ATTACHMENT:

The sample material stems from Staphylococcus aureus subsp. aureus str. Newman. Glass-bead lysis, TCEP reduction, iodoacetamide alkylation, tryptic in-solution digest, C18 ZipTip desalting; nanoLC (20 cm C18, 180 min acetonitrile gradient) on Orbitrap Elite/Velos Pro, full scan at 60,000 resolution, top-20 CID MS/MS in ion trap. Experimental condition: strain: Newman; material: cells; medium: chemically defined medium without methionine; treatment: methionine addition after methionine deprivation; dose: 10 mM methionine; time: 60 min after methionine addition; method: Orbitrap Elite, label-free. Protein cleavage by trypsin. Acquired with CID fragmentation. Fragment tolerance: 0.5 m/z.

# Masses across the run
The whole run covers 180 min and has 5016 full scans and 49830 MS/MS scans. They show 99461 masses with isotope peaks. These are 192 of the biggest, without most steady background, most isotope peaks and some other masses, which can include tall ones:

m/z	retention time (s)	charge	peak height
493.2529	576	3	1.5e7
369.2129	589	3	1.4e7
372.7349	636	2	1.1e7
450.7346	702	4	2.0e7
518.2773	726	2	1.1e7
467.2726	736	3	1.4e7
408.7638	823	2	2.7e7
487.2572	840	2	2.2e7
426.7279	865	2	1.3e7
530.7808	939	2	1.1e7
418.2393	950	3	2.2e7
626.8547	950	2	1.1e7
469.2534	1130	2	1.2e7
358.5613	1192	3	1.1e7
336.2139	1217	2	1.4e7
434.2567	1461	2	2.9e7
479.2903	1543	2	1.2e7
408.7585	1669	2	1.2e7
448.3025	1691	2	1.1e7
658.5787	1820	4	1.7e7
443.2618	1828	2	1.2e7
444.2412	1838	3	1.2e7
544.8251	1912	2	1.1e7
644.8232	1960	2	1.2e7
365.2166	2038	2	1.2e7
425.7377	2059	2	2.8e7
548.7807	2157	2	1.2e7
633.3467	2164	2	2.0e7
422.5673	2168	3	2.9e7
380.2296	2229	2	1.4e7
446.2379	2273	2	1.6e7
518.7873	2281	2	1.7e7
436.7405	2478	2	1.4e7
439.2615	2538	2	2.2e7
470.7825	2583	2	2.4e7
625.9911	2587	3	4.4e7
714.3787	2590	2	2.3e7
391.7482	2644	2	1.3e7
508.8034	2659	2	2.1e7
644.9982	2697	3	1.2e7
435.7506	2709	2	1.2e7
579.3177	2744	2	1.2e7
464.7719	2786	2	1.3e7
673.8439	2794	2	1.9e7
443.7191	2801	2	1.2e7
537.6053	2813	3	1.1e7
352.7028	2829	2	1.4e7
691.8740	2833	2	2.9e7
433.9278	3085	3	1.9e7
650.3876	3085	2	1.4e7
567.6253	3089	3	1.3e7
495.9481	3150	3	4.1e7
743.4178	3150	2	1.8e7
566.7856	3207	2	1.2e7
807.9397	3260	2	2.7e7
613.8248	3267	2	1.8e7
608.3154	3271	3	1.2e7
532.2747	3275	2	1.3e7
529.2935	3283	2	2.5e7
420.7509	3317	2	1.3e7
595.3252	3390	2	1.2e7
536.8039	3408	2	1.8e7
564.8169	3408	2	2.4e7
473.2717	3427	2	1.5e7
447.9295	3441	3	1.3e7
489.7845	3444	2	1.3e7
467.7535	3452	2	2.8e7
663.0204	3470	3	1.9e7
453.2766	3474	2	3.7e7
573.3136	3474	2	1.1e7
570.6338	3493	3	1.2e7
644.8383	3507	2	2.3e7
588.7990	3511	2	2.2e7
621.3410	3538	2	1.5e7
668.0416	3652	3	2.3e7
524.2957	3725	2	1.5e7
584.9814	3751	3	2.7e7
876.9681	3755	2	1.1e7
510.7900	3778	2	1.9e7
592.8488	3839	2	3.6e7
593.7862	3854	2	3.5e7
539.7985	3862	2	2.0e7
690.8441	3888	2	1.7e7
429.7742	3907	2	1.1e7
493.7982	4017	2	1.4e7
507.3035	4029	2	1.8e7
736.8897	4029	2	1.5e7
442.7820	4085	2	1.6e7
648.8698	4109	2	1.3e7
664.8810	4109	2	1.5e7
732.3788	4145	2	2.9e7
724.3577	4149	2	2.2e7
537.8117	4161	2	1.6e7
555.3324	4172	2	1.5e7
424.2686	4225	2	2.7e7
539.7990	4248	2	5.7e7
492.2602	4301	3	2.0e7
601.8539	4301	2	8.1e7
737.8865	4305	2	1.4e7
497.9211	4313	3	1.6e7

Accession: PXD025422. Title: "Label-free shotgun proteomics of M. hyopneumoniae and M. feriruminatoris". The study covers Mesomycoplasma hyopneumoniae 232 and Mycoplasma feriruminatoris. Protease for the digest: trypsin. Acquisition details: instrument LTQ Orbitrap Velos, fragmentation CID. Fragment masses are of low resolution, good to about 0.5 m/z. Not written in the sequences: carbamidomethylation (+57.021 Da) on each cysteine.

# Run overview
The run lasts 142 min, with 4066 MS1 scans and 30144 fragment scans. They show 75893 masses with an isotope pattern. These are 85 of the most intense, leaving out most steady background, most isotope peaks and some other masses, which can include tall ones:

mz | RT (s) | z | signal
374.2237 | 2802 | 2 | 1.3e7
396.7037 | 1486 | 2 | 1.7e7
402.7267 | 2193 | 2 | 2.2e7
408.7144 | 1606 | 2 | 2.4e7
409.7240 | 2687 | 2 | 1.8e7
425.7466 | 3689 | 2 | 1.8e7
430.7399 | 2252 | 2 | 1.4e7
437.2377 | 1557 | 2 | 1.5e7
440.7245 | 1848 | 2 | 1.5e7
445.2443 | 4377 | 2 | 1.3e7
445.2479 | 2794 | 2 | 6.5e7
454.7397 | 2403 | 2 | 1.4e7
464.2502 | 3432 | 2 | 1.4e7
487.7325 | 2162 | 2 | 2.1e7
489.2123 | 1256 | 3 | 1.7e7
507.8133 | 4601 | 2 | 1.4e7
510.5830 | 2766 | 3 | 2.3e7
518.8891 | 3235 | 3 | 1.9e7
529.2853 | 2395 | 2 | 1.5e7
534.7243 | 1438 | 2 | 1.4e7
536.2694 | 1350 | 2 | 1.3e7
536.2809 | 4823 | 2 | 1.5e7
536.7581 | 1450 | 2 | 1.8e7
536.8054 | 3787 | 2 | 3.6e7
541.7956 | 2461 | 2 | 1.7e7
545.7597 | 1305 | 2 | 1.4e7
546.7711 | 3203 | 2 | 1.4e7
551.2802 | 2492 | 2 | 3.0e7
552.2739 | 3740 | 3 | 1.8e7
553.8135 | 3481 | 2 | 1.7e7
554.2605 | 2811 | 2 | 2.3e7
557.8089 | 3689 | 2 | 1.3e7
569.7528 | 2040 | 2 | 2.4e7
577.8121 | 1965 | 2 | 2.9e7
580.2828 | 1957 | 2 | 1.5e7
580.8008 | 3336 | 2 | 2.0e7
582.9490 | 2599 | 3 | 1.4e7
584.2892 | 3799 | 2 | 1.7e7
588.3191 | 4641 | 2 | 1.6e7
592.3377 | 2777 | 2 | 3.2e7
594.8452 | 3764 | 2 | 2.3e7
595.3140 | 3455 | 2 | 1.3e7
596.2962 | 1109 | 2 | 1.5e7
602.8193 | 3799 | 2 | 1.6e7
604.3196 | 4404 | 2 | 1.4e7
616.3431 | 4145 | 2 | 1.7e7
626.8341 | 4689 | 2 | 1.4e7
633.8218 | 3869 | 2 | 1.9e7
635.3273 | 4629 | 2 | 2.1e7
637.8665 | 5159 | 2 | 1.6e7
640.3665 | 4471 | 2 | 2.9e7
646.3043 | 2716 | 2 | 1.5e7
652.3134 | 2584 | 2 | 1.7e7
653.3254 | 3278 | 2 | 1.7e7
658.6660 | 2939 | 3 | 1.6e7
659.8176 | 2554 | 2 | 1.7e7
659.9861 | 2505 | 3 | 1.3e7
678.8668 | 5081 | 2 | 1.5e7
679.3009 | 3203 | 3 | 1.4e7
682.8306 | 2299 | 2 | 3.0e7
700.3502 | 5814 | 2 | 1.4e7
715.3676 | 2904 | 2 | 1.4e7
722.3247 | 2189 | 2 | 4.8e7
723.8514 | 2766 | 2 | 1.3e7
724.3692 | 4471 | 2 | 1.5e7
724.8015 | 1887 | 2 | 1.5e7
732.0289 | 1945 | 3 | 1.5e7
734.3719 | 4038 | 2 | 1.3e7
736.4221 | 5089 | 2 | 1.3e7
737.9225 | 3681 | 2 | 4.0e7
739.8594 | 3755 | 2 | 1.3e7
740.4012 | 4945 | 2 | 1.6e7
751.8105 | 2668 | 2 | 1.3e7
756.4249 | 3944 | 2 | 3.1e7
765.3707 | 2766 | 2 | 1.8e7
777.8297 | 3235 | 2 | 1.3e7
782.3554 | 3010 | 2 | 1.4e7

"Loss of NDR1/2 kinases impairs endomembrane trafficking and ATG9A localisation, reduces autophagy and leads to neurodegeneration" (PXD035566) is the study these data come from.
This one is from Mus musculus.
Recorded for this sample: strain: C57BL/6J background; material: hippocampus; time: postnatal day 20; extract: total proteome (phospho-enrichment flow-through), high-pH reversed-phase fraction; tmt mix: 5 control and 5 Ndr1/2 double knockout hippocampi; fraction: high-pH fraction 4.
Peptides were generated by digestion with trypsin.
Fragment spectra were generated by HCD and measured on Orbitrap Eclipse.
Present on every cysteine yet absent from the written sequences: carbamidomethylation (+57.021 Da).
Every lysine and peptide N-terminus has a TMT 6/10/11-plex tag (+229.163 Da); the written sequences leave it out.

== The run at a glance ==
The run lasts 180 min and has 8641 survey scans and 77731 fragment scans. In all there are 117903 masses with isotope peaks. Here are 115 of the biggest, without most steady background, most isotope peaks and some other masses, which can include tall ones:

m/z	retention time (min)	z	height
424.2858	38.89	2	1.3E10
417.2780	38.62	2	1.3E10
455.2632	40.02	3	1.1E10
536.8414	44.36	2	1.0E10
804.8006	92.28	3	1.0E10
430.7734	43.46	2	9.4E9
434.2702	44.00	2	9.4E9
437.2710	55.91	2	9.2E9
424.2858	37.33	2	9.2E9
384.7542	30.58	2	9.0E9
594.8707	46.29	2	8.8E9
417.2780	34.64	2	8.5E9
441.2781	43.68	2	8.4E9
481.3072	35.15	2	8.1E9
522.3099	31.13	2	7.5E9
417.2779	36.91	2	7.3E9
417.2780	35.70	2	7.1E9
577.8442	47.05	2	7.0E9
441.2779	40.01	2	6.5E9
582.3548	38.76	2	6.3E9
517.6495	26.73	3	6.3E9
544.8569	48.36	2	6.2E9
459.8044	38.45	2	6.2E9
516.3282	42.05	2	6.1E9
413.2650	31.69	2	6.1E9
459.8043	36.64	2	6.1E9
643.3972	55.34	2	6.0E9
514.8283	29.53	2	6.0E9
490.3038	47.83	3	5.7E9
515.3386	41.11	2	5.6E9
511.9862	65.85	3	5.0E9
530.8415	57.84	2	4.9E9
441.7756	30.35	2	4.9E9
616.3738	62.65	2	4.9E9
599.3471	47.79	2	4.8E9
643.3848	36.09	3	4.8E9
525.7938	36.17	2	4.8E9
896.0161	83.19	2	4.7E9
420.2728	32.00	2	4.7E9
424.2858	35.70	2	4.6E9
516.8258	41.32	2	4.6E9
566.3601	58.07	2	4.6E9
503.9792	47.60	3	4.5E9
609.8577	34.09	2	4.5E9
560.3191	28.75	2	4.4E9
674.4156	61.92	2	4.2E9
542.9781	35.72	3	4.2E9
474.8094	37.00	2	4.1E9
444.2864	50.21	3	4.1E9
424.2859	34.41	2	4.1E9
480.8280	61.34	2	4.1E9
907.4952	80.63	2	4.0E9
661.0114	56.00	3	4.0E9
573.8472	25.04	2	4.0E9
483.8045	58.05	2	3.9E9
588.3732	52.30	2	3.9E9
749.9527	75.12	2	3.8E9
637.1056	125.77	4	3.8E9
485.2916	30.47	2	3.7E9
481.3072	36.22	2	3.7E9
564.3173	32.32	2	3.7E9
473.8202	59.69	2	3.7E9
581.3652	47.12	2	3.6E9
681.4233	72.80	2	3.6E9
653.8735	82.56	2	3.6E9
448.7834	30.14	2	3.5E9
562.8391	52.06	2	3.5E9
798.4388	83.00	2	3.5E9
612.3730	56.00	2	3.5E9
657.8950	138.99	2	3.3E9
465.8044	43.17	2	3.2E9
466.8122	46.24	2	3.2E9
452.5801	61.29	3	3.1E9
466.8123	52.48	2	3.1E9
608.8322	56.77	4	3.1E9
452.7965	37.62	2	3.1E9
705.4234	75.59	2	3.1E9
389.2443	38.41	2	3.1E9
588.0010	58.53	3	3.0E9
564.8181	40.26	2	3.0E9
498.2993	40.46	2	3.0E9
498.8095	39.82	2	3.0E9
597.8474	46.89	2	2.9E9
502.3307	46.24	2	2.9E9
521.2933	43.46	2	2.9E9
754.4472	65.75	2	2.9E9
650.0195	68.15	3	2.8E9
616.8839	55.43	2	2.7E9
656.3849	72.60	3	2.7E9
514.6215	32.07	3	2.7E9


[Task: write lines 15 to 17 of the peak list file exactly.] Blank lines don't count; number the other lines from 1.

418.2393	950	3	2.2e7
626.8547	950	2	1.1e7
469.2534	1130	2	1.2e7